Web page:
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5 key federal budget items for Tasmanian heavy industries

The 2021 Federal budget was recently announced, pitched as a come-back budget securing Australia’s recovery from the COVID-19 pandemic. Much of the focus was on Australia’s comparatively low rate of infection compared to other developed nations; better-than-expected unemployment rates of 5.6% and economic contraction of 2.5% (compared to Treasury projections of 15% unemployment and 20%+ economic contraction); and emergency economic measures like JobKeeper and JobSeeker helping to weather Australia’s first recession in almost three decades.

But with the pandemic far from over, what does the government’s “plan to secure Australia’s economic recovery and build for the future” mean for Tasmanian energy, mining, and other industrial businesses?

Here we step out 5 key budget items and explain what they mean for you.

1. Focus on climate adaptation technology, such as hydrogen and carbon capture

“Technology, not taxes” is how Treasurer Josh Frydenberg describes the government’s approach to net zero emissions. The 2021 budget commits significant funding for decarbonization technologies, including a further $1.6 billion for emissions reduction and new investments under the existing Technology Investment Roadmap.

Over 10 years, the government plans to spend $1.2 billion to create a ‘technology co-investment facility’. Focus areas will include developing regional hydrogen hubs; carbon capture, use and storage (CCUS) technologies; low cost soil carbon measurement, and new agriculture feed technologies.

The government has backed its commitment to building up Australia’s hydrogen industry, with $539.2 million for new hydrogen and CCUS. This includes $275.5 million for four additional clean hydrogen export hubs (Bell Bay has already been named as a potential site), and $263.7 million for carbon capture technologies and hubs.

Just under $280 million has been earmarked to establish a ‘below baseline crediting mechanism’ – which would essentially reward large emitters for cutting their emissions below a set limit – and to explore other opportunities for abating emissions in industrial settings.

And $26.4 million will be spent over four years to help business become more energy efficient, both through equipment and business practices, also resulting in lower costs and improved productivity.

2. Expanding manufacturing activity

Frydenberg says “Australia’s manufacturing sector will be a key driver of future jobs and higher wages.” The government has committed an additional $2 billion in research & development tax incentives, which builds on $1.5 billion dollars already announced late last year for the four-year Modern Manufacturing Strategy. The six National Manufacturing Priorities include resources technology and critical minerals processing, as well as recycling and clean energy.

Tasmanian agriculture, forestry, fisheries, manufacturing, and mining industries will also benefit from $89.3 million over four years to extend the eligibility of the Tasmanian Freight Equalisation Scheme.

3. Extending the Junior Minerals Exploration Incentive (JMEI)

The government will extend the Junior Minerals Exploration Incentive, which was due to wrap up on 30 June this year. An additional $100 million will take the Incentive through to mid-2025.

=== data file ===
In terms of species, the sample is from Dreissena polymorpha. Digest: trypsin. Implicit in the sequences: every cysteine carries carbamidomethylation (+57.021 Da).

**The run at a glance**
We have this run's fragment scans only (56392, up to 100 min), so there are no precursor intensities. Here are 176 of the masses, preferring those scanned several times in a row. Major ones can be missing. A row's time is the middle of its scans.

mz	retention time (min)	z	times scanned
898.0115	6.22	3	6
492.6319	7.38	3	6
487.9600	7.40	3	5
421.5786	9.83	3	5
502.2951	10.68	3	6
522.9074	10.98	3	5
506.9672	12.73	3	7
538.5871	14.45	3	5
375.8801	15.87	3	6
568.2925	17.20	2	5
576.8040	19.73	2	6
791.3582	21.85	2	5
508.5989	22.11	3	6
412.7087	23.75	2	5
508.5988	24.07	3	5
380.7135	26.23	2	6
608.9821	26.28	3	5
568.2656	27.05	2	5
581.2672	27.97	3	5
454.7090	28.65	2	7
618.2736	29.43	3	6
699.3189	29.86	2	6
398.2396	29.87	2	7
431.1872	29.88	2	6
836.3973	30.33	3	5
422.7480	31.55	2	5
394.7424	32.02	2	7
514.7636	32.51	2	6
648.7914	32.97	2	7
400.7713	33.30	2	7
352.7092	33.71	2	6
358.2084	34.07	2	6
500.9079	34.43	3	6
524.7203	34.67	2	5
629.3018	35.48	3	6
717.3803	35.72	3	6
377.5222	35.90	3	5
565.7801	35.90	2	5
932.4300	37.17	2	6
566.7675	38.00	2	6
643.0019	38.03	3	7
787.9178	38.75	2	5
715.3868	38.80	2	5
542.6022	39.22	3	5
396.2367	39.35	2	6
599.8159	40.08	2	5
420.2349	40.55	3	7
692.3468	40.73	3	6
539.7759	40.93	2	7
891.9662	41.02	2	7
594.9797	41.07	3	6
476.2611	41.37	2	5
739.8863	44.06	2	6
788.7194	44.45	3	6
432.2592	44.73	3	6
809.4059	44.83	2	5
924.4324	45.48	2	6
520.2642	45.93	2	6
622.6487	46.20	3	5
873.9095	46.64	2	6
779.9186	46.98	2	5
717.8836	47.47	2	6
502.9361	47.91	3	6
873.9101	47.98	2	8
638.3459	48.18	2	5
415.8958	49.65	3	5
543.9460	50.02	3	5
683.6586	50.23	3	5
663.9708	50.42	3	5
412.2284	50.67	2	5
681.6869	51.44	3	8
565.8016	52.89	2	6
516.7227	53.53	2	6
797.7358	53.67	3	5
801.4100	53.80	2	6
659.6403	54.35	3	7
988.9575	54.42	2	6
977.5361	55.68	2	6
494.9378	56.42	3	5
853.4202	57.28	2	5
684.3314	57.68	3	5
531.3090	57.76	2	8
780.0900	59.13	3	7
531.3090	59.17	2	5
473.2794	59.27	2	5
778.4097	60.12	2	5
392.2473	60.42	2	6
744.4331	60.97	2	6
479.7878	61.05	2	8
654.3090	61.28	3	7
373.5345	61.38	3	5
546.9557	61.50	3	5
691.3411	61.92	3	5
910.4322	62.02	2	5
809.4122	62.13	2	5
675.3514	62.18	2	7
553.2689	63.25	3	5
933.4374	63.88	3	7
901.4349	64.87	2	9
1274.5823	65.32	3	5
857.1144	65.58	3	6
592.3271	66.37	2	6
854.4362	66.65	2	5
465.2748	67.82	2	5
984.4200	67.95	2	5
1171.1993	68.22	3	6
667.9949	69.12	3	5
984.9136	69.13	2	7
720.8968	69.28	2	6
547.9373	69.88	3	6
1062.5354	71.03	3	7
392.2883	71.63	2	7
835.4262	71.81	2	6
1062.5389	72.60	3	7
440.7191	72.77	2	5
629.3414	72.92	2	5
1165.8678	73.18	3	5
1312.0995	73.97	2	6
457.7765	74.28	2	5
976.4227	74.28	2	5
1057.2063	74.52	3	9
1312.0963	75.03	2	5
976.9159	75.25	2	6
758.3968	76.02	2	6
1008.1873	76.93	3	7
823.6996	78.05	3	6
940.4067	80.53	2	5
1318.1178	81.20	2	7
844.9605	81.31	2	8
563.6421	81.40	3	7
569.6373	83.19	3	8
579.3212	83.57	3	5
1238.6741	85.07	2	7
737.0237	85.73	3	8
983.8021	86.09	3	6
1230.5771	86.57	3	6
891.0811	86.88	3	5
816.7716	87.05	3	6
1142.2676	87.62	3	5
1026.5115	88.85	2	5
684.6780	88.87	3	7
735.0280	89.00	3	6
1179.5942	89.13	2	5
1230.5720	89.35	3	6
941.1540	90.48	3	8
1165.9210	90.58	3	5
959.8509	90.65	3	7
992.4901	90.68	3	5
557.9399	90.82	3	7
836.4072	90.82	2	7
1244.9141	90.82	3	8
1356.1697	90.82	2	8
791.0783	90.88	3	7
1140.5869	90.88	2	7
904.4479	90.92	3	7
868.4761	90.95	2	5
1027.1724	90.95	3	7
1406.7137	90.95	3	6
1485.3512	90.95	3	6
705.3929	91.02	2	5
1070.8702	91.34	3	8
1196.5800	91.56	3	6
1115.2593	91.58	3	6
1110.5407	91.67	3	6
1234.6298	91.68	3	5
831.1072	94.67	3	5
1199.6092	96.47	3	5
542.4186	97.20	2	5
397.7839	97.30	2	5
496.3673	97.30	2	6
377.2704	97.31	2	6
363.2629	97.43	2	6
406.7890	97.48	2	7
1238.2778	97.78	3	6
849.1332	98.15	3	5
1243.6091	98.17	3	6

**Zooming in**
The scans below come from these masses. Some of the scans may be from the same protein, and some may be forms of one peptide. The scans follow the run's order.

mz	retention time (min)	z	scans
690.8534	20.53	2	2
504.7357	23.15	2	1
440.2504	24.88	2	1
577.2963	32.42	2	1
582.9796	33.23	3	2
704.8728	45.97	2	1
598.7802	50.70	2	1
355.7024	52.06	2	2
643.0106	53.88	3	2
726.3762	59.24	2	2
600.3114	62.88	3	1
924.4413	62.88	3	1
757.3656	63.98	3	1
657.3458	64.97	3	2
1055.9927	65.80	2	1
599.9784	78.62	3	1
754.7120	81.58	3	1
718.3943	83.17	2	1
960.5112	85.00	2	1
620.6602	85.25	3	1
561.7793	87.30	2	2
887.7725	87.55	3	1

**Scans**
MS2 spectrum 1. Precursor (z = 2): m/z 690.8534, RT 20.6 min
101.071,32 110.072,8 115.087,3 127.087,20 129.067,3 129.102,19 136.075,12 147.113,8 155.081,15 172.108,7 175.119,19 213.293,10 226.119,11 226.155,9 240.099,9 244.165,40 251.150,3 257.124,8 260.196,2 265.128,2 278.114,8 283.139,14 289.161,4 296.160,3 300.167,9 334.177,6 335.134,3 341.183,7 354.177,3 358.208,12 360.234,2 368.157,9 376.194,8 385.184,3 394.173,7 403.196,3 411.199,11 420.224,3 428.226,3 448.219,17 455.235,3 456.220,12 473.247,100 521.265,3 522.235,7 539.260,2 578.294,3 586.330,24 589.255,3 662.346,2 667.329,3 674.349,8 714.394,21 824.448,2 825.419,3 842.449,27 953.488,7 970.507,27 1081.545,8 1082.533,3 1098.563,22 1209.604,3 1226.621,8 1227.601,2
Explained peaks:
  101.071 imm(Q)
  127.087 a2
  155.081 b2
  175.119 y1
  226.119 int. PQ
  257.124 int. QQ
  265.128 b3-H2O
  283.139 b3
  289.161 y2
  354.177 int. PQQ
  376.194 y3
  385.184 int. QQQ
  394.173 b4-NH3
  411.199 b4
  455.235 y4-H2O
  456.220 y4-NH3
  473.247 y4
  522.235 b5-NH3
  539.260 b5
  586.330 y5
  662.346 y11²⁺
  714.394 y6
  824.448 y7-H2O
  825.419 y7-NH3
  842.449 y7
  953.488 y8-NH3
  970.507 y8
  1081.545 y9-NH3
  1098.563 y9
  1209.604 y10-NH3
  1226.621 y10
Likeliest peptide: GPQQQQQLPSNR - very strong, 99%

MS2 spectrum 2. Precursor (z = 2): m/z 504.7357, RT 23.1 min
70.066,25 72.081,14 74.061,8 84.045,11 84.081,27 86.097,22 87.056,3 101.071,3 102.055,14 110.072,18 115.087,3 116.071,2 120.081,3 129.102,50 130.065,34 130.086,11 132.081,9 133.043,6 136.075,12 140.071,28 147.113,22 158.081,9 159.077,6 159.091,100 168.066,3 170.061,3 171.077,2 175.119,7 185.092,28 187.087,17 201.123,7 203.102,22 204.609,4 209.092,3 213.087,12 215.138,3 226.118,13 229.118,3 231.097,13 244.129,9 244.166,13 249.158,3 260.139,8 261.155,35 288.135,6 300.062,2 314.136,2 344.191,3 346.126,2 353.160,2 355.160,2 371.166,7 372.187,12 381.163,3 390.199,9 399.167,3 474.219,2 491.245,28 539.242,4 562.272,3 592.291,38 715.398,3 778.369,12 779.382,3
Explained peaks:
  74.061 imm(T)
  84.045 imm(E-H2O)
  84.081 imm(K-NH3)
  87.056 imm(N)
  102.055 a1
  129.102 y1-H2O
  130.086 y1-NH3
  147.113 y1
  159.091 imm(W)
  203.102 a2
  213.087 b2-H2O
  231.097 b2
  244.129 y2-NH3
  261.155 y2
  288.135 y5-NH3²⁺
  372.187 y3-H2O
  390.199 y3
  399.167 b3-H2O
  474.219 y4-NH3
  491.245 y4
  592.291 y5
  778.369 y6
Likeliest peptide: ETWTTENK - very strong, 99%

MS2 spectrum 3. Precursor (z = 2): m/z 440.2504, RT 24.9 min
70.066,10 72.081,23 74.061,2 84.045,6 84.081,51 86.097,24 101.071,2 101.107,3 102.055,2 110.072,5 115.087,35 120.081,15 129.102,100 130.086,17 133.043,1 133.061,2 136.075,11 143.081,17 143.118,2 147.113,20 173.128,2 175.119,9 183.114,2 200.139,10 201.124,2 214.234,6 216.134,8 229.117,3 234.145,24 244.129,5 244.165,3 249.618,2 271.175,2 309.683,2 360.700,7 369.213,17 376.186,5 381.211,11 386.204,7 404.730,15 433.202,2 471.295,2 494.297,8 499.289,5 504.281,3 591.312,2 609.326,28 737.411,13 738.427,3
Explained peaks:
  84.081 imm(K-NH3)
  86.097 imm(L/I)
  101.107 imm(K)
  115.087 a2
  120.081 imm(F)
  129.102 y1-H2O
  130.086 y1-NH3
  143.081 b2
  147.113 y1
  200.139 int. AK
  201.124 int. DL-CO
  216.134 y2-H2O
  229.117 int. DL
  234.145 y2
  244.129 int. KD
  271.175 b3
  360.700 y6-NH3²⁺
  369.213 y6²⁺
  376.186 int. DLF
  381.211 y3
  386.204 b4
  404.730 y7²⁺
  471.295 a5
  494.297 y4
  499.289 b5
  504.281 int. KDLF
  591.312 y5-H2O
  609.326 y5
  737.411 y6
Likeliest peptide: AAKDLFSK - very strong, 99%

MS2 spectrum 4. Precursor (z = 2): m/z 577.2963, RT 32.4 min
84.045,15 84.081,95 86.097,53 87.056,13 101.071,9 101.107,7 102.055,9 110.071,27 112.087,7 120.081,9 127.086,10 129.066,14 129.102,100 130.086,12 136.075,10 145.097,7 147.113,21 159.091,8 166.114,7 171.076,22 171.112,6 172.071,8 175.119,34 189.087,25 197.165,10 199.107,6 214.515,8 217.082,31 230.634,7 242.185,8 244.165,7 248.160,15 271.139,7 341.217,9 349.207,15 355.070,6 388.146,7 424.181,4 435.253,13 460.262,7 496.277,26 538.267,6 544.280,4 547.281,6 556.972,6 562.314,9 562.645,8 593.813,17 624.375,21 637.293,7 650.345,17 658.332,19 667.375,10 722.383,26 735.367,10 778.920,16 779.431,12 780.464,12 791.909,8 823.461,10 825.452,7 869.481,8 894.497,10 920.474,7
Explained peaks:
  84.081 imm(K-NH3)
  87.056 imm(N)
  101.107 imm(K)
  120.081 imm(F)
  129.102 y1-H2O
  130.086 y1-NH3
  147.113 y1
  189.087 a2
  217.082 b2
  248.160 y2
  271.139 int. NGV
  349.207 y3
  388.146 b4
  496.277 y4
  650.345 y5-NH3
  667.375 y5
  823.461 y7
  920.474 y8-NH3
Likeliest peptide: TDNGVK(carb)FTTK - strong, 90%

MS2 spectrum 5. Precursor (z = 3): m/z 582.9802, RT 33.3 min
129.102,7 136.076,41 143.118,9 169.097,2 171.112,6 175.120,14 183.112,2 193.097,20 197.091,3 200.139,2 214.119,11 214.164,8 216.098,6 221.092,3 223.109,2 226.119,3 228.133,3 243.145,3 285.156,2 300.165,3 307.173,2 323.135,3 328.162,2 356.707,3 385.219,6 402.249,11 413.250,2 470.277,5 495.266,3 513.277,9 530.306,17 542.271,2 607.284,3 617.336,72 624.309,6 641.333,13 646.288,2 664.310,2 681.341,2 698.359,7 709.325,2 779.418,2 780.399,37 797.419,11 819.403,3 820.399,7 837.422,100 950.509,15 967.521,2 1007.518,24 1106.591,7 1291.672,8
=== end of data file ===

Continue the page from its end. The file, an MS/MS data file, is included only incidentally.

The JMEI aims to attract natural resources investment in smaller companies undertaking greenfield mineral exploration. It allows eligible businesses to convert losses from greenfield exploration spending into tax credits. The ATO then allocates these credits to investors as refundable tax offsets for individuals and super funds, or as additional franking credits for corporate investors.

4. Diversifying export markets

Export market diversification was named as a key priority over the coming year. The government allocated $20.1 million dollars for a Global Resources Strategy to support diversifying exports in the resources sector. The focus will be on better collaboration across government and industries to find new investment opportunities, both in established and new markets. This should balance market volatility and reduce industries’ reliance on trade with China.

The Agri Business Expansion Initiative will also help food and agriculture exporters to strengthen and expand their global export options.

5. Business write-off perks (carry back tax losses and full expensing of eligible asset purchases)

A loss ‘carry-back’ is when tax paid on previous years’ profits is refunded, based on loss incurred in subsequent years. Companies with aggregated turnover of less than $5 billion will be able to carry back tax losses from the 2022-23 income year, to offset previously taxed profits from the 2018-19 (or later) income years.

This is an extension of the temporary scheme announced under last year’s federal budget.

Companies will also be able to write off the total value of any eligible asset purchased between 2020 and 2023. Frydenberg said under the last budget, the measure boosted “spending on machinery and equipment increase at the fastest rate in nearly 7 years.”

Putting the numbers to work

How can your business benefit from government funding and focus on areas like decarbonization, energy and process efficiency, modern manufacturing and more? Ellis Richmond can help you improve your operations and position your business to capitalise on these opportunity areas.

Reach out for a chat – we’d love to help.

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